Golf Course Management

JUL 2013

Golf Course Management magazine is dedicated to advancing the golf course superintendent profession and helping GCSAA members achieve career success.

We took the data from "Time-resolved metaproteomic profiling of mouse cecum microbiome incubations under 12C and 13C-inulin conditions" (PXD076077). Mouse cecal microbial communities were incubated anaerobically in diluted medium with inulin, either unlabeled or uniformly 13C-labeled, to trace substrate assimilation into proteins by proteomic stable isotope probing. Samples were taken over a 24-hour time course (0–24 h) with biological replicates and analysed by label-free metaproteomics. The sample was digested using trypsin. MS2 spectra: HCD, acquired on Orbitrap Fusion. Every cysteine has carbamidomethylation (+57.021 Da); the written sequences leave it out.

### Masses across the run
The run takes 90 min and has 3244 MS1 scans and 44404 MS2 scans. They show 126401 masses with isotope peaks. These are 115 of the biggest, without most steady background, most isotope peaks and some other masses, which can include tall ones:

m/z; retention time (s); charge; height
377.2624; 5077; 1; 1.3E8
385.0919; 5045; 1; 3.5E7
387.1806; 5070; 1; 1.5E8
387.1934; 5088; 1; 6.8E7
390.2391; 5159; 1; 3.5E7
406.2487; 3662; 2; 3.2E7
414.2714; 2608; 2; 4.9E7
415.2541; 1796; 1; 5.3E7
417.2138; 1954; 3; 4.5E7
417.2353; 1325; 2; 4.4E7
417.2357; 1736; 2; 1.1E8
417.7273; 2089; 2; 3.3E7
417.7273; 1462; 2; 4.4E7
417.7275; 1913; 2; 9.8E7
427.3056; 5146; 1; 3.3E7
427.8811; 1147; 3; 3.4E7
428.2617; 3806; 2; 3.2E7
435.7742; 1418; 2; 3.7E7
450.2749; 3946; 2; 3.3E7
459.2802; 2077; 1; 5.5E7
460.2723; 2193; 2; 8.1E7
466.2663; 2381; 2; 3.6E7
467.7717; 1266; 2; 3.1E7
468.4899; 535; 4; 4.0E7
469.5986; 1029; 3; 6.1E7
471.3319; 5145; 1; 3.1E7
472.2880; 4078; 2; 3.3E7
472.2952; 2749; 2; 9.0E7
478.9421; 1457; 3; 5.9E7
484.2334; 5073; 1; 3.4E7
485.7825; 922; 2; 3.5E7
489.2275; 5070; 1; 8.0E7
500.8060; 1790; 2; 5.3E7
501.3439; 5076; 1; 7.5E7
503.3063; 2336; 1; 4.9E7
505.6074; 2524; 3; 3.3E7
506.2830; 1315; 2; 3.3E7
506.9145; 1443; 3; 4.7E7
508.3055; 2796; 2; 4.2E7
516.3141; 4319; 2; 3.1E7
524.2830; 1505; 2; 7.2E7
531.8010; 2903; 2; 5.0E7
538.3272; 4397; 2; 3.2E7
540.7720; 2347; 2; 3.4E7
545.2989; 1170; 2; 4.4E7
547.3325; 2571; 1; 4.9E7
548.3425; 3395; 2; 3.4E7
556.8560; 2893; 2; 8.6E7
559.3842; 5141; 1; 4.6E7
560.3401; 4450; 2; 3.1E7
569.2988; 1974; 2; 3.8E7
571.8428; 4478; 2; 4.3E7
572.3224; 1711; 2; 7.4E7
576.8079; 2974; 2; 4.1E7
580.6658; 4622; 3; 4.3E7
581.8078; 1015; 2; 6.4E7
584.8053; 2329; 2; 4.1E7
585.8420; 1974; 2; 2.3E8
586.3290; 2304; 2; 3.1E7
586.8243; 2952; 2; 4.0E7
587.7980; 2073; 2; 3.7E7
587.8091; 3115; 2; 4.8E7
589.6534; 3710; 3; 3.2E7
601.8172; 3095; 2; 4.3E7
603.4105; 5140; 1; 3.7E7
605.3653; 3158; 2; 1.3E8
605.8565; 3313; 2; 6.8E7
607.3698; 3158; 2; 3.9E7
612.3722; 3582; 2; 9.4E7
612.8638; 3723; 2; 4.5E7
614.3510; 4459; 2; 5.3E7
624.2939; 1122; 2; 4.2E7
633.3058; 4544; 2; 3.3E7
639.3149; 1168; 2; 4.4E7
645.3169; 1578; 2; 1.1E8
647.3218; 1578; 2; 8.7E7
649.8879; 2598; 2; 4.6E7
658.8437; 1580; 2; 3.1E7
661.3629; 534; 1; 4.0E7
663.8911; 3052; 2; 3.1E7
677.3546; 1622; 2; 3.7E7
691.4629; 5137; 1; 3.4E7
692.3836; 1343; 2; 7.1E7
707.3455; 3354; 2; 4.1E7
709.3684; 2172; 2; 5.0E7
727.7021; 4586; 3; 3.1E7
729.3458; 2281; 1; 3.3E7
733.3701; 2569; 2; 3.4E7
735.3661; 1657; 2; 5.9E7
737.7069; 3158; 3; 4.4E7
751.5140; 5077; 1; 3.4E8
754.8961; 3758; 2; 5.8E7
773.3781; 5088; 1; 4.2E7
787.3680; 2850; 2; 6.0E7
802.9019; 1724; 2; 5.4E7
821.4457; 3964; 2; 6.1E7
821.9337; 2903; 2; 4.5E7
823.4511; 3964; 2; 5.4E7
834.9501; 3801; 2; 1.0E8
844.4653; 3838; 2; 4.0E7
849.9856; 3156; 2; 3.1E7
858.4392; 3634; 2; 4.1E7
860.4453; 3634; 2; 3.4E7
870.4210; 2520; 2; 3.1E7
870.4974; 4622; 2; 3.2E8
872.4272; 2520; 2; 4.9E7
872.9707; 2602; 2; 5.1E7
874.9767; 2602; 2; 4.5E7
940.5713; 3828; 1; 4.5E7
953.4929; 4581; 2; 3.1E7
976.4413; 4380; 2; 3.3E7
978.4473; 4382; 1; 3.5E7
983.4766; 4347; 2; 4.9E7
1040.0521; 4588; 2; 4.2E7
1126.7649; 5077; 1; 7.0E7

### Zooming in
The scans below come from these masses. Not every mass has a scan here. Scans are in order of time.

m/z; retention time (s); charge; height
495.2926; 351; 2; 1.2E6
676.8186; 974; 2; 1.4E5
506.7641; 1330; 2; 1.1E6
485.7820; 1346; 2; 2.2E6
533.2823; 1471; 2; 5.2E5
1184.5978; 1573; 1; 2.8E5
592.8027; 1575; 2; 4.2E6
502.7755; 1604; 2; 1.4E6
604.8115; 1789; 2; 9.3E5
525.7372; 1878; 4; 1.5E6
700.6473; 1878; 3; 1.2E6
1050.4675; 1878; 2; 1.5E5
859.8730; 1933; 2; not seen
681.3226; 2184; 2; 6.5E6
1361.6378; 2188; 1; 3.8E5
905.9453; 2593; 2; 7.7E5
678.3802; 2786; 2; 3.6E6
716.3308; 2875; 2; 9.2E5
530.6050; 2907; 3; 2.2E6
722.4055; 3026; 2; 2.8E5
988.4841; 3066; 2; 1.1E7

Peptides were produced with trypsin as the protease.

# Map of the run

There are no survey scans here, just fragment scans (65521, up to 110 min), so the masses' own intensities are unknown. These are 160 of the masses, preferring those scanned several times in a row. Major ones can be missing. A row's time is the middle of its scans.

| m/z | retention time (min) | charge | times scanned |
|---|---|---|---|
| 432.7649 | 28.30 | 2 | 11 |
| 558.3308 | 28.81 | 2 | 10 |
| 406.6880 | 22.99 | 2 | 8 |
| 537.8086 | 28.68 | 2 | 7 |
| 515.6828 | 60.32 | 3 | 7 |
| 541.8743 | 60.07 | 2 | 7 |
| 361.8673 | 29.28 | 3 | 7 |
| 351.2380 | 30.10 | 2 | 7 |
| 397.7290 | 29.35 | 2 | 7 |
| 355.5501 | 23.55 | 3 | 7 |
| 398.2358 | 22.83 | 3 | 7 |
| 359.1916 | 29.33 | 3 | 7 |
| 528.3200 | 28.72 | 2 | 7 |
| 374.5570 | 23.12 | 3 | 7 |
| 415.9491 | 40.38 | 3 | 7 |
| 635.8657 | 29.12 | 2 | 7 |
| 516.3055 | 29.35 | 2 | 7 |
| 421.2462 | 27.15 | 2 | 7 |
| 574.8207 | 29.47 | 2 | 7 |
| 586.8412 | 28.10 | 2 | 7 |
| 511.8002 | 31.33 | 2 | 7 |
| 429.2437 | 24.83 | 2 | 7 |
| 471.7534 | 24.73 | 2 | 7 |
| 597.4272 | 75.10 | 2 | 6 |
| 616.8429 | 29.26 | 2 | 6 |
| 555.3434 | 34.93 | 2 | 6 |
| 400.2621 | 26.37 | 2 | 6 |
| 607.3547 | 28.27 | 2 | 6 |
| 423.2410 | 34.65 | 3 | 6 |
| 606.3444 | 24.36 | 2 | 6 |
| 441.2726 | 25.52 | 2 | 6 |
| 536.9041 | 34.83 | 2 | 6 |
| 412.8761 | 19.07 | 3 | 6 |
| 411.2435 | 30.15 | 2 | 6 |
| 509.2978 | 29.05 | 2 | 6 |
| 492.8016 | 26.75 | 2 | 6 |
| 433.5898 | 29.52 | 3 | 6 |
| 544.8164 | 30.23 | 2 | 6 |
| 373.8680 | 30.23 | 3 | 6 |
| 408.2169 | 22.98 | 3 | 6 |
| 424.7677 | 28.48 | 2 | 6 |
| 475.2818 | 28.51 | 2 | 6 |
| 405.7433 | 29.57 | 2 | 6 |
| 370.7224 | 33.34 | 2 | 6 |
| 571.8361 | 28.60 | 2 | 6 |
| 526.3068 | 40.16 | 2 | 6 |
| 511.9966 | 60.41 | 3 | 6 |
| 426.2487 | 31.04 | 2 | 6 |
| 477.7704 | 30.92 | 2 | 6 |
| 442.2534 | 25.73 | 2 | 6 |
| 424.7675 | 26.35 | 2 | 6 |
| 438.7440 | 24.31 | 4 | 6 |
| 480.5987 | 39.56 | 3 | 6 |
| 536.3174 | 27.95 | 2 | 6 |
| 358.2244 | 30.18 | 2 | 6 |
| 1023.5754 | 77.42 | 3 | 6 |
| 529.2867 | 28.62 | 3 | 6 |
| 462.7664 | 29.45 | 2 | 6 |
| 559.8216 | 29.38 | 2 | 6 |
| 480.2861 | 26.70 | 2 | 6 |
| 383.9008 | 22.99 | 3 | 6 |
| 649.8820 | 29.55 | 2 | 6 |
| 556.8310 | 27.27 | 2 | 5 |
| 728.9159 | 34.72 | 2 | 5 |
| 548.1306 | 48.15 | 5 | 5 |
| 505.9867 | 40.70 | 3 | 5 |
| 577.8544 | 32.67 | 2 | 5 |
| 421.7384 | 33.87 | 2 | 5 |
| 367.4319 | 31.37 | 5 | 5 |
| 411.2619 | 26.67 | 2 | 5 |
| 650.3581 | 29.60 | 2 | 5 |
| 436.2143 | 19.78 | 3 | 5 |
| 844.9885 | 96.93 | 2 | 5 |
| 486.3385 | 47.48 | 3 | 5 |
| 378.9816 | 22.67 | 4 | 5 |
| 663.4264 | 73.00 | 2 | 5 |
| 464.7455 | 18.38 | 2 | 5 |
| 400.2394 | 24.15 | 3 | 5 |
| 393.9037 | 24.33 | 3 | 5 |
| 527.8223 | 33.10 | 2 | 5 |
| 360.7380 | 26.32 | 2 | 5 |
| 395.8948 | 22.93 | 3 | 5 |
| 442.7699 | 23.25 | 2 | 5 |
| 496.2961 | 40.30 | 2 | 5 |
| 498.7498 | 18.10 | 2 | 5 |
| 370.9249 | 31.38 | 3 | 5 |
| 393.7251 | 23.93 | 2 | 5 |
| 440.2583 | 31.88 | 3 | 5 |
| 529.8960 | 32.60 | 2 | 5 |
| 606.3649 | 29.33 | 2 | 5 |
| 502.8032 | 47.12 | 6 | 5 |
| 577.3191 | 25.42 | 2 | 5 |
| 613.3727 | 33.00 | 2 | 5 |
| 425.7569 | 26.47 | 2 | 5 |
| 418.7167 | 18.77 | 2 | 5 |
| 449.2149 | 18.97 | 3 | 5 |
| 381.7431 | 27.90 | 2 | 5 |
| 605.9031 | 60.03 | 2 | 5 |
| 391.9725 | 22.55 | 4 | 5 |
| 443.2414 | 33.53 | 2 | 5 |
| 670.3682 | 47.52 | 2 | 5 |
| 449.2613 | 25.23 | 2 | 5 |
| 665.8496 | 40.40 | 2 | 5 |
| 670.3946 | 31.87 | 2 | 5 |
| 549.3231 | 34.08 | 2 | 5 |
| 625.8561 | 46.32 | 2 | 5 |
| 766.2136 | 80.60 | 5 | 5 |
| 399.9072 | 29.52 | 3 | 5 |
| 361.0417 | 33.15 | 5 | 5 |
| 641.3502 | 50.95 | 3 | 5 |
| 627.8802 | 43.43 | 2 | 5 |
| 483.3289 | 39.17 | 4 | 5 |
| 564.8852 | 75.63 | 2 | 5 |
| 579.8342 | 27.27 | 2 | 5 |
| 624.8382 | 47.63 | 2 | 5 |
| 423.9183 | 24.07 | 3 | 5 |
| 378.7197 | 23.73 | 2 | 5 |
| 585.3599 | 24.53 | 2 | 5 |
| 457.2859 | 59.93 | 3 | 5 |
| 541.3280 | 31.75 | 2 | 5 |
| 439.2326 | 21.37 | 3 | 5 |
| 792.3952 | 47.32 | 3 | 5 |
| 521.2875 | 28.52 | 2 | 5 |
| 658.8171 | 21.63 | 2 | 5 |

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front NINE 9 see more @ the event attracted nearly 50 superintendents to Greenville CC. They made their way around a series of hands-on, interactive presentations that touched on topics ranging from precision topdressing and maximizing putting green performance and stress tolerance to frequency of clip and its effect on ball roll, and utilizing GPS technology to improve spraying effciency and accuracy. Early returns indicate this won't be the only Turf Science Live event offered in 2013. If offcial feedback from attendees matches the anecdotal comments event organizers received, look for a West Coast stop at some point this fall. — Scott Hollister, GCM editor-in-chief Pinehurst No. 2 on the clock Scott Kinkead, the executive vice president for Turfco, discusses precision topdressing technologies on his company's newest spreader during the Turf Science Live event at Greenville, S.C., in May. Photo by Scott Hollister V v v Eagles Pride Golf Course in Tacoma, Wash., became the 1,000th golf course in the world to receive designation as a Certified Audubon Cooperative Sanctuary. Eagles Pride is located at Joint Base Lewis-McChord, the Defense Department's largest military installation on the West Coast. John Ford, CGCS, oversees Eagles Pride. He is a 35-year member of GCSAA. 22 GCM July 2013 Turf Science Live showcases new products, technology You often hear that golf course management is a relationship business. Not unlike many other industries, of course, but often who you know is just as important as what you know. It can be the way many superintendents land that dream job. It can allow turf students to out-muscle the competition for that prime internship. And it can be the way companies gain the upper hand in their efforts to land that big sale. It shouldn't be surprising, then, that four familiar industry names — Syngenta, Jacobsen, Turfco and Smithco — came together in mid-May in Greenville, S.C., to put on an event whose primary goal was building relationships. The frst domestic Turf Science Live event was not only a chance for the presenting companies to solidify connections with their customers, but also for those same customers to create relationships that would last far beyond the two days in South Carolina. "I think an event like this is a good combination of networking amongst peers and a sharing of knowledge, both between the attendees themselves and the companies that are here sharing some of the things that we've all done to help improve turf conditions," says Chris Vernon, Jacobsen's vice president of marketing and product management. "It's an interaction that creates a really good dynamic, a good mix of learning and networking." Turf Science Live — hosted by the 36-hole Greenville Country Club and its GCSAA Class A superintendent, Chuck Connolly — wasn't a complete shot in the dark for the participating companies. Jacobsen and Syngenta had been using similar events to great effect in the United Kingdom for several years, so bringing the idea stateside was a natural extension, according to Shawn Potter, who is the head of marketing for Syngenta's turf and landscape/consumer businesses. "We all had a common goal of fnding ways to effectively introduce technology and information to superintendents, so for us it was identifying what had been so successful in the U.K., taking those components and delivering them into the U.S.," Potter says. Targeting superintendents largely from the Carolinas — although the fnal attendee list included participants from as far away as Georgia and Virginia — the frst domestic incarnation of The 2014 U.S. Open is still 11 months away. That may seem like quite a while, but when your facility is hosting two U.S. Opens in back-to-back weeks, well, there is no time to waste. "The preparations are going well," Bob Farren, CGCS, Pinehurst's director of golf course and grounds management, tells GCM. "Kevin Robinson, CGCS, the superintendent of No. 2 (which is the site for the two events) and his team have continued to do an excellent job in preparing the course." The men's U.S. Open is set for June 12-15, 2014; the women's U.S. Open is scheduled for the following week, June 19-22. Currently, though, Pinehurst is busy on two of its other courses. Pinehurst No. 8 is in the process of converting its greens from bentgrass to Champion ultradwarf bermudagrass. The course is closed and is expected to reopen July 24. A similar project on Pinehurst No. 3 is next; it is set to close Aug. 4 for the changeover in grasses, and the plan is to reopen Oct. 4. A year ago, Pinehurst No. 1 was converted. The big change, however, will wait until the U.S. Opens are completed next year when Pinehurst No. 2 will be converted, beginning in July 2014. Such conversions have become a trend for courses in the Southeast. Atlanta Athletic Club made the change prior to its hosting of the 2011 PGA Championship, while Quail Hollow in Charlotte, N.C., began its switch this May shortly after hosting the PGA Tour's Wells Fargo Championship, all in preparation for that course's hosting of the 2017 PGA Championship. "The conversion of the greens is a big deal," Farren says. "The primary energy behind our decision is simply enabling us to provide good, quality playing conditions more weeks out of the year. The green speed, though easier to safely achieve with the ultradwarfs in the summer months, is in my opinion secondary to the fact that they allow us to provide a much frmer surface throughout the year." Farren indicates that the changeover process has progressed without some of the anticipated problems. "We were initially concerned that they (greens) would become too fast in the dormant months. I believe experience has proven that they can, in fact, be managed through the fall to prevent that from happening," he says. "Another concern has been their ability